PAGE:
Courtesy Nicholas de Monchaux Visualization of Step 1 of the Local Code process: A case study for a site in San Francisco, its specific needs indicated by, for example, pink arrows for energy and thermodynamic inputs/outputs like carbon; blue arrows for storm water, rainwater; and green arrows for a transportation network. Image has been cropped. Click to enlarge.
Courtesy Nicholas de Monchaux Visualization of Step 2 shows a Web interface that could be used to transform the site(s) identified by Local Code. Designers, community member and other users would be able to select from a palette of options (from benches, say, to plants). The online/social media component moves toward building digital democracy in community design and activism. Click to enlarge.
Local Code isnât about making pleasant parks. âItâs the difference between Newtonian physics and quantum physics,â de Monchaux enthuses. âYou canât do something the same way once you discover the new way exists!â Using G.I.S. in conjunction with parametric design tools, Local Code suggests a set of individual landscapes for each site with the goal of mitigating larger urban performance variables like storm-water retention and heat-island effects referring to the 1.8 to 5.4 degrees Faahrenheit temperature increase that occurs within densely built environments. (De Monchaux suggests that his intervention would most likely render redundant San Franciscoâs current multi-billion dollar effort at increasing sewer storm-water capacity). Together, the aggregated sites project an alternative green infrastructure with potentially measurable benefits to safety and public health as well.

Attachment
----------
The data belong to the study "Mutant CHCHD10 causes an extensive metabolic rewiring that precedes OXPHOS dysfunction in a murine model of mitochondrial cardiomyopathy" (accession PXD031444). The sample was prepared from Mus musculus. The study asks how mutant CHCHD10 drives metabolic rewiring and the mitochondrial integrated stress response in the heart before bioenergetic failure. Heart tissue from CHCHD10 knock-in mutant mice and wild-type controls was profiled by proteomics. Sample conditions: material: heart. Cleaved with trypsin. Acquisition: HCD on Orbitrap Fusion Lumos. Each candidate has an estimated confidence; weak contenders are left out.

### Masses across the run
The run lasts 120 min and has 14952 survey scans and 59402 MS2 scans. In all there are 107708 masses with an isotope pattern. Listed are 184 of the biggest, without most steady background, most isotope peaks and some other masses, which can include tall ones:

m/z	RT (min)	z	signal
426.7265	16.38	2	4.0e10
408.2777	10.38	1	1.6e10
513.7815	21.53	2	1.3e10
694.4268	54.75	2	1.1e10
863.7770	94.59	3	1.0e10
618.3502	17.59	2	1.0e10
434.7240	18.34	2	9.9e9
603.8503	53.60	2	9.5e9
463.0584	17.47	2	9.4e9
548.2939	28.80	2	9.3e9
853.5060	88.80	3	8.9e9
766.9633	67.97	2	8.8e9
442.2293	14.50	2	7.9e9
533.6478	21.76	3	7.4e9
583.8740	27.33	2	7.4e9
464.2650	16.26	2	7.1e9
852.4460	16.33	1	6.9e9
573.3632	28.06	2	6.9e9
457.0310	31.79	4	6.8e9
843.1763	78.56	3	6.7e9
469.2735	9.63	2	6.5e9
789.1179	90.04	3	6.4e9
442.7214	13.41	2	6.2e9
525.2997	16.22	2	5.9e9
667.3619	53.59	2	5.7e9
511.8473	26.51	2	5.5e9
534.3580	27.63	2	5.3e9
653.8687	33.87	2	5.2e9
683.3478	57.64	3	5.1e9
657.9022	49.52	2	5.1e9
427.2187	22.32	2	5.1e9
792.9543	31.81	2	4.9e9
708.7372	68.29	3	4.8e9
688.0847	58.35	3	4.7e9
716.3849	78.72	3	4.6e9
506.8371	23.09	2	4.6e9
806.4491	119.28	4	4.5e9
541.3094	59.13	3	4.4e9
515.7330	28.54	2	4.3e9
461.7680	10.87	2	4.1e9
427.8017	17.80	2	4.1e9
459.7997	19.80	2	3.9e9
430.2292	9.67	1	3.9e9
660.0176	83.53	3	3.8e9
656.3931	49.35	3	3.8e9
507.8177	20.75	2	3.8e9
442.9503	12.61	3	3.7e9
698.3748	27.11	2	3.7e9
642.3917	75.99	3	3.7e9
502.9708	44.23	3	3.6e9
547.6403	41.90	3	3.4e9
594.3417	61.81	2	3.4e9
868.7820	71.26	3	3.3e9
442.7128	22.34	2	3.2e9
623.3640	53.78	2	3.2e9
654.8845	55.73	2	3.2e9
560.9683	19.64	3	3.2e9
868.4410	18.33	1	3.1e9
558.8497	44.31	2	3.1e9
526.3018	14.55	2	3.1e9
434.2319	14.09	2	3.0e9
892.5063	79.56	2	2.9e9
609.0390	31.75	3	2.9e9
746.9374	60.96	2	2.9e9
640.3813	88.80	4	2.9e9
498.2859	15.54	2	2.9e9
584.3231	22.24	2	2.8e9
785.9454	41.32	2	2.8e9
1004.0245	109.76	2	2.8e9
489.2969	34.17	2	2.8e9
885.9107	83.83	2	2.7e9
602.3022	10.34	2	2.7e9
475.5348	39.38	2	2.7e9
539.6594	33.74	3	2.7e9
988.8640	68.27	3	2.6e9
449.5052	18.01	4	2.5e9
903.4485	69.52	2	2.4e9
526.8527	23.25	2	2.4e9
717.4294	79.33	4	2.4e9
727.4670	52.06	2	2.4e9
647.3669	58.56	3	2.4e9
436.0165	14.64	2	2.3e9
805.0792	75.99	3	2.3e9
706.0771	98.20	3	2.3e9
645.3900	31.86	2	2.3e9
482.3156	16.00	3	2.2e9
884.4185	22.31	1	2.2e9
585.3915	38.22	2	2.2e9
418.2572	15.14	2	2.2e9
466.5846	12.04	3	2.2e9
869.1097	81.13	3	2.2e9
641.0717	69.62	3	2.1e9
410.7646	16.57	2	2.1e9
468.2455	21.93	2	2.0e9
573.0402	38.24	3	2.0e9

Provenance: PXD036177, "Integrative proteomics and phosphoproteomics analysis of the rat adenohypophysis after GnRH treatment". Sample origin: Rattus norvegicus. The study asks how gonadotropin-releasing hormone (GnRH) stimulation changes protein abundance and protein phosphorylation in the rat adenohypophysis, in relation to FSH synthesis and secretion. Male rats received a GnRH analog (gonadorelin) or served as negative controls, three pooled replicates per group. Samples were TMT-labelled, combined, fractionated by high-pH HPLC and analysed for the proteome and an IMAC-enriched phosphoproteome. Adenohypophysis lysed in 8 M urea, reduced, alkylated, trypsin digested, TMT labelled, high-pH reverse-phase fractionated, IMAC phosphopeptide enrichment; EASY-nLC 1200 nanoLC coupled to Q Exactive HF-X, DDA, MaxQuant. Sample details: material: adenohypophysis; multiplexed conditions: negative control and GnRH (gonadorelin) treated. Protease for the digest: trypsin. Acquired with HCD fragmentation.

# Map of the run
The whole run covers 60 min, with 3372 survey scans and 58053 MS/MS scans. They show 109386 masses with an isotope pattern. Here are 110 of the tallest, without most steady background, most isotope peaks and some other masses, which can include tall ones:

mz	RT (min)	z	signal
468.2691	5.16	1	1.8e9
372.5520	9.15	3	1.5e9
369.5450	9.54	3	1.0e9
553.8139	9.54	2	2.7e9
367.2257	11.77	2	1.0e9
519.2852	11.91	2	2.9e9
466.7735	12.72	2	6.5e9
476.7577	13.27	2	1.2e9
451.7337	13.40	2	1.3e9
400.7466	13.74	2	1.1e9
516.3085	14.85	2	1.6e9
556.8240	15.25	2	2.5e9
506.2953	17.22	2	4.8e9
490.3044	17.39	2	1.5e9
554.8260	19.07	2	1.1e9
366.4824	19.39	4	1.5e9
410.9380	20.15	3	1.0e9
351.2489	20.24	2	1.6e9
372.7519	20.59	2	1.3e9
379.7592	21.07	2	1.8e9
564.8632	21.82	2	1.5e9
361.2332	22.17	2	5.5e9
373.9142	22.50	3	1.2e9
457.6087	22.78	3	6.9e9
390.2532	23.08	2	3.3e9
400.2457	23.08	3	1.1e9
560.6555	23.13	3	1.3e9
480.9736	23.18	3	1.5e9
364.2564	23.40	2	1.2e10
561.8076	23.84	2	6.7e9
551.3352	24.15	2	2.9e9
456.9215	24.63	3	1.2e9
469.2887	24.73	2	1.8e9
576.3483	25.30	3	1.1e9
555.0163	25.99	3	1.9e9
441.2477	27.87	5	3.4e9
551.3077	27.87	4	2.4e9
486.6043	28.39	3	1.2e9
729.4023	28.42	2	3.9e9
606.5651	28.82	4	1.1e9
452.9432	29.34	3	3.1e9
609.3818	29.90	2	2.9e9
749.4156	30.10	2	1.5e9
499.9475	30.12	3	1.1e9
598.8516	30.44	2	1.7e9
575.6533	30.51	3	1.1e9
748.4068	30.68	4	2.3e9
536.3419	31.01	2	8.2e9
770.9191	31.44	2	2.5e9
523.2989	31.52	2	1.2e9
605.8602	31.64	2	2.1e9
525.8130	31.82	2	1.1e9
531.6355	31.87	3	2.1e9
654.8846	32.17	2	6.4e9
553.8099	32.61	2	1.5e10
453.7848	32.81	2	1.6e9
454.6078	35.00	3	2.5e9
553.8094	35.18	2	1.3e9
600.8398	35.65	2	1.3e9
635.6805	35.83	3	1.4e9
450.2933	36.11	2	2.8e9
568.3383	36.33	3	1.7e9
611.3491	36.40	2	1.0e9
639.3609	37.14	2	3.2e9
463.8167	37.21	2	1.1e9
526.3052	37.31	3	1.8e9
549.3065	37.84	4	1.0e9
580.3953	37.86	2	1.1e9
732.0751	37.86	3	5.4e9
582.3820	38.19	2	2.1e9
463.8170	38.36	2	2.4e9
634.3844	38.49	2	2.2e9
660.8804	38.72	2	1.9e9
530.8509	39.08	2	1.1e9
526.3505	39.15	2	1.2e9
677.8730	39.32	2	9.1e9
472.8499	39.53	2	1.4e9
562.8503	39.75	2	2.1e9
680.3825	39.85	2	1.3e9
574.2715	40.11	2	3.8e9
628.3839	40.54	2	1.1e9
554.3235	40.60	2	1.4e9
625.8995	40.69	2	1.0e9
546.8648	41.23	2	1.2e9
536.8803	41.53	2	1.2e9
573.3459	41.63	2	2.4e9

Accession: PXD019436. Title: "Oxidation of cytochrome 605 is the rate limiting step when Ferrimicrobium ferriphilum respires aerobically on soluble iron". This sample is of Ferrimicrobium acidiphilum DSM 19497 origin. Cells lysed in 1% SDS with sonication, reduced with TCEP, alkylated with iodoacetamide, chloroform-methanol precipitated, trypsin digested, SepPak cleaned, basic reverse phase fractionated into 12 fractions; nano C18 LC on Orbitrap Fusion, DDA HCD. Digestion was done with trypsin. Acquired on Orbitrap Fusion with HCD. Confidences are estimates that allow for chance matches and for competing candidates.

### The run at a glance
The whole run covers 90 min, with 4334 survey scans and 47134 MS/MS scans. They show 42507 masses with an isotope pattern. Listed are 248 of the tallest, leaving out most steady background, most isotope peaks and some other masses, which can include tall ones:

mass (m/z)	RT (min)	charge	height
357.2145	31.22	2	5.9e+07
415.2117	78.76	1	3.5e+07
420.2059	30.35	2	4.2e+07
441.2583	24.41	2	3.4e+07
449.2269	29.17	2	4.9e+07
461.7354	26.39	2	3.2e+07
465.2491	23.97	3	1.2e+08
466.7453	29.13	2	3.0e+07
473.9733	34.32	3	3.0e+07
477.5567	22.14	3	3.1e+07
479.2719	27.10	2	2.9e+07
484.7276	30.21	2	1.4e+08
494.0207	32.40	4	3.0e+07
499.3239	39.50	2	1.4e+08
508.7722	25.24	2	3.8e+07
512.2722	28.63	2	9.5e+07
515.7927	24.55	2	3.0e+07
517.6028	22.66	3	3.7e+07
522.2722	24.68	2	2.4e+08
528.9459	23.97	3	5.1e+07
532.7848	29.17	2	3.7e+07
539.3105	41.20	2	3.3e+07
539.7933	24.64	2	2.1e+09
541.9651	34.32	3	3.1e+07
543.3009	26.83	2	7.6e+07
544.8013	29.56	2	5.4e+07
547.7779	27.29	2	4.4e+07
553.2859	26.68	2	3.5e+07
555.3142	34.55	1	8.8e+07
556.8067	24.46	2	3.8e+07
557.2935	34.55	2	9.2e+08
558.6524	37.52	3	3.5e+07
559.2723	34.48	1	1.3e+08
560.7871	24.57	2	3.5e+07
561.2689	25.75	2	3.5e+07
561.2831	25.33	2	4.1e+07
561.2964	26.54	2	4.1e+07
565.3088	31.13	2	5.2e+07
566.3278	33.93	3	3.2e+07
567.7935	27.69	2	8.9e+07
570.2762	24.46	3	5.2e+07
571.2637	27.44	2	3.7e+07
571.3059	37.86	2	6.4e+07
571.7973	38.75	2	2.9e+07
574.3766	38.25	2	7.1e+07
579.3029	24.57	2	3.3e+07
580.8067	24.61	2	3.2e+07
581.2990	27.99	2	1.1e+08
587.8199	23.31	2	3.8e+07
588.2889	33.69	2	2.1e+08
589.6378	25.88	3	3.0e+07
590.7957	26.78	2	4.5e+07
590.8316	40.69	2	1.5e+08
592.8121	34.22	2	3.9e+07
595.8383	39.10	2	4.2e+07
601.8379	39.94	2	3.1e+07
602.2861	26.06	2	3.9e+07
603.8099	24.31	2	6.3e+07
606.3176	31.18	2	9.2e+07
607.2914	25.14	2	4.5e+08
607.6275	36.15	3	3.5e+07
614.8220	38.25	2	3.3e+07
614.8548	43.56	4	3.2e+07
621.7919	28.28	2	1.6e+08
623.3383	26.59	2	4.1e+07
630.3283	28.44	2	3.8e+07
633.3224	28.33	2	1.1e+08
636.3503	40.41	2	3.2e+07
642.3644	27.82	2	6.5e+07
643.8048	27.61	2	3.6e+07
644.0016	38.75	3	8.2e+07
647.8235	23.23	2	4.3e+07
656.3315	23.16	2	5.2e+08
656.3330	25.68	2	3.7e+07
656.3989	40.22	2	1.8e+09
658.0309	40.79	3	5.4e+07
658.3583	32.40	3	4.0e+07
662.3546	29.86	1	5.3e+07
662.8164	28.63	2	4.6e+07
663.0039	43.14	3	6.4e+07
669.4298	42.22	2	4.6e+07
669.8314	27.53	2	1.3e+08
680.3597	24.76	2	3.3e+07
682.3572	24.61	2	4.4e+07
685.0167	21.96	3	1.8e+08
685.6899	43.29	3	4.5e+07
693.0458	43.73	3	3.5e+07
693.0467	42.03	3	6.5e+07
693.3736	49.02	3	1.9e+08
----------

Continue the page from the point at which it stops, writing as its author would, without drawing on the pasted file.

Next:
Looking through this lens also enables us to think about infrastructure in a new way. The era of massive, expensive, centralized projects like the Big Dig in Boston has passed. âNow, with the ability to model dynamic systems, we can show a much more decentralized collection of resources could provide greater benefit,â de Monchaux says. âIf, in the 19th century, it was a biological metaphor that fueled the creation of Central and Golden Gate parks, the idea that a city needs hearts and lungs to grow, thereâs now a networked metaphor. The city is a dense network of relationships. The best way to provide infrastructure is to not go in with a meat ax but to practice urban acupuncture, finding thousands of different spots to go into.â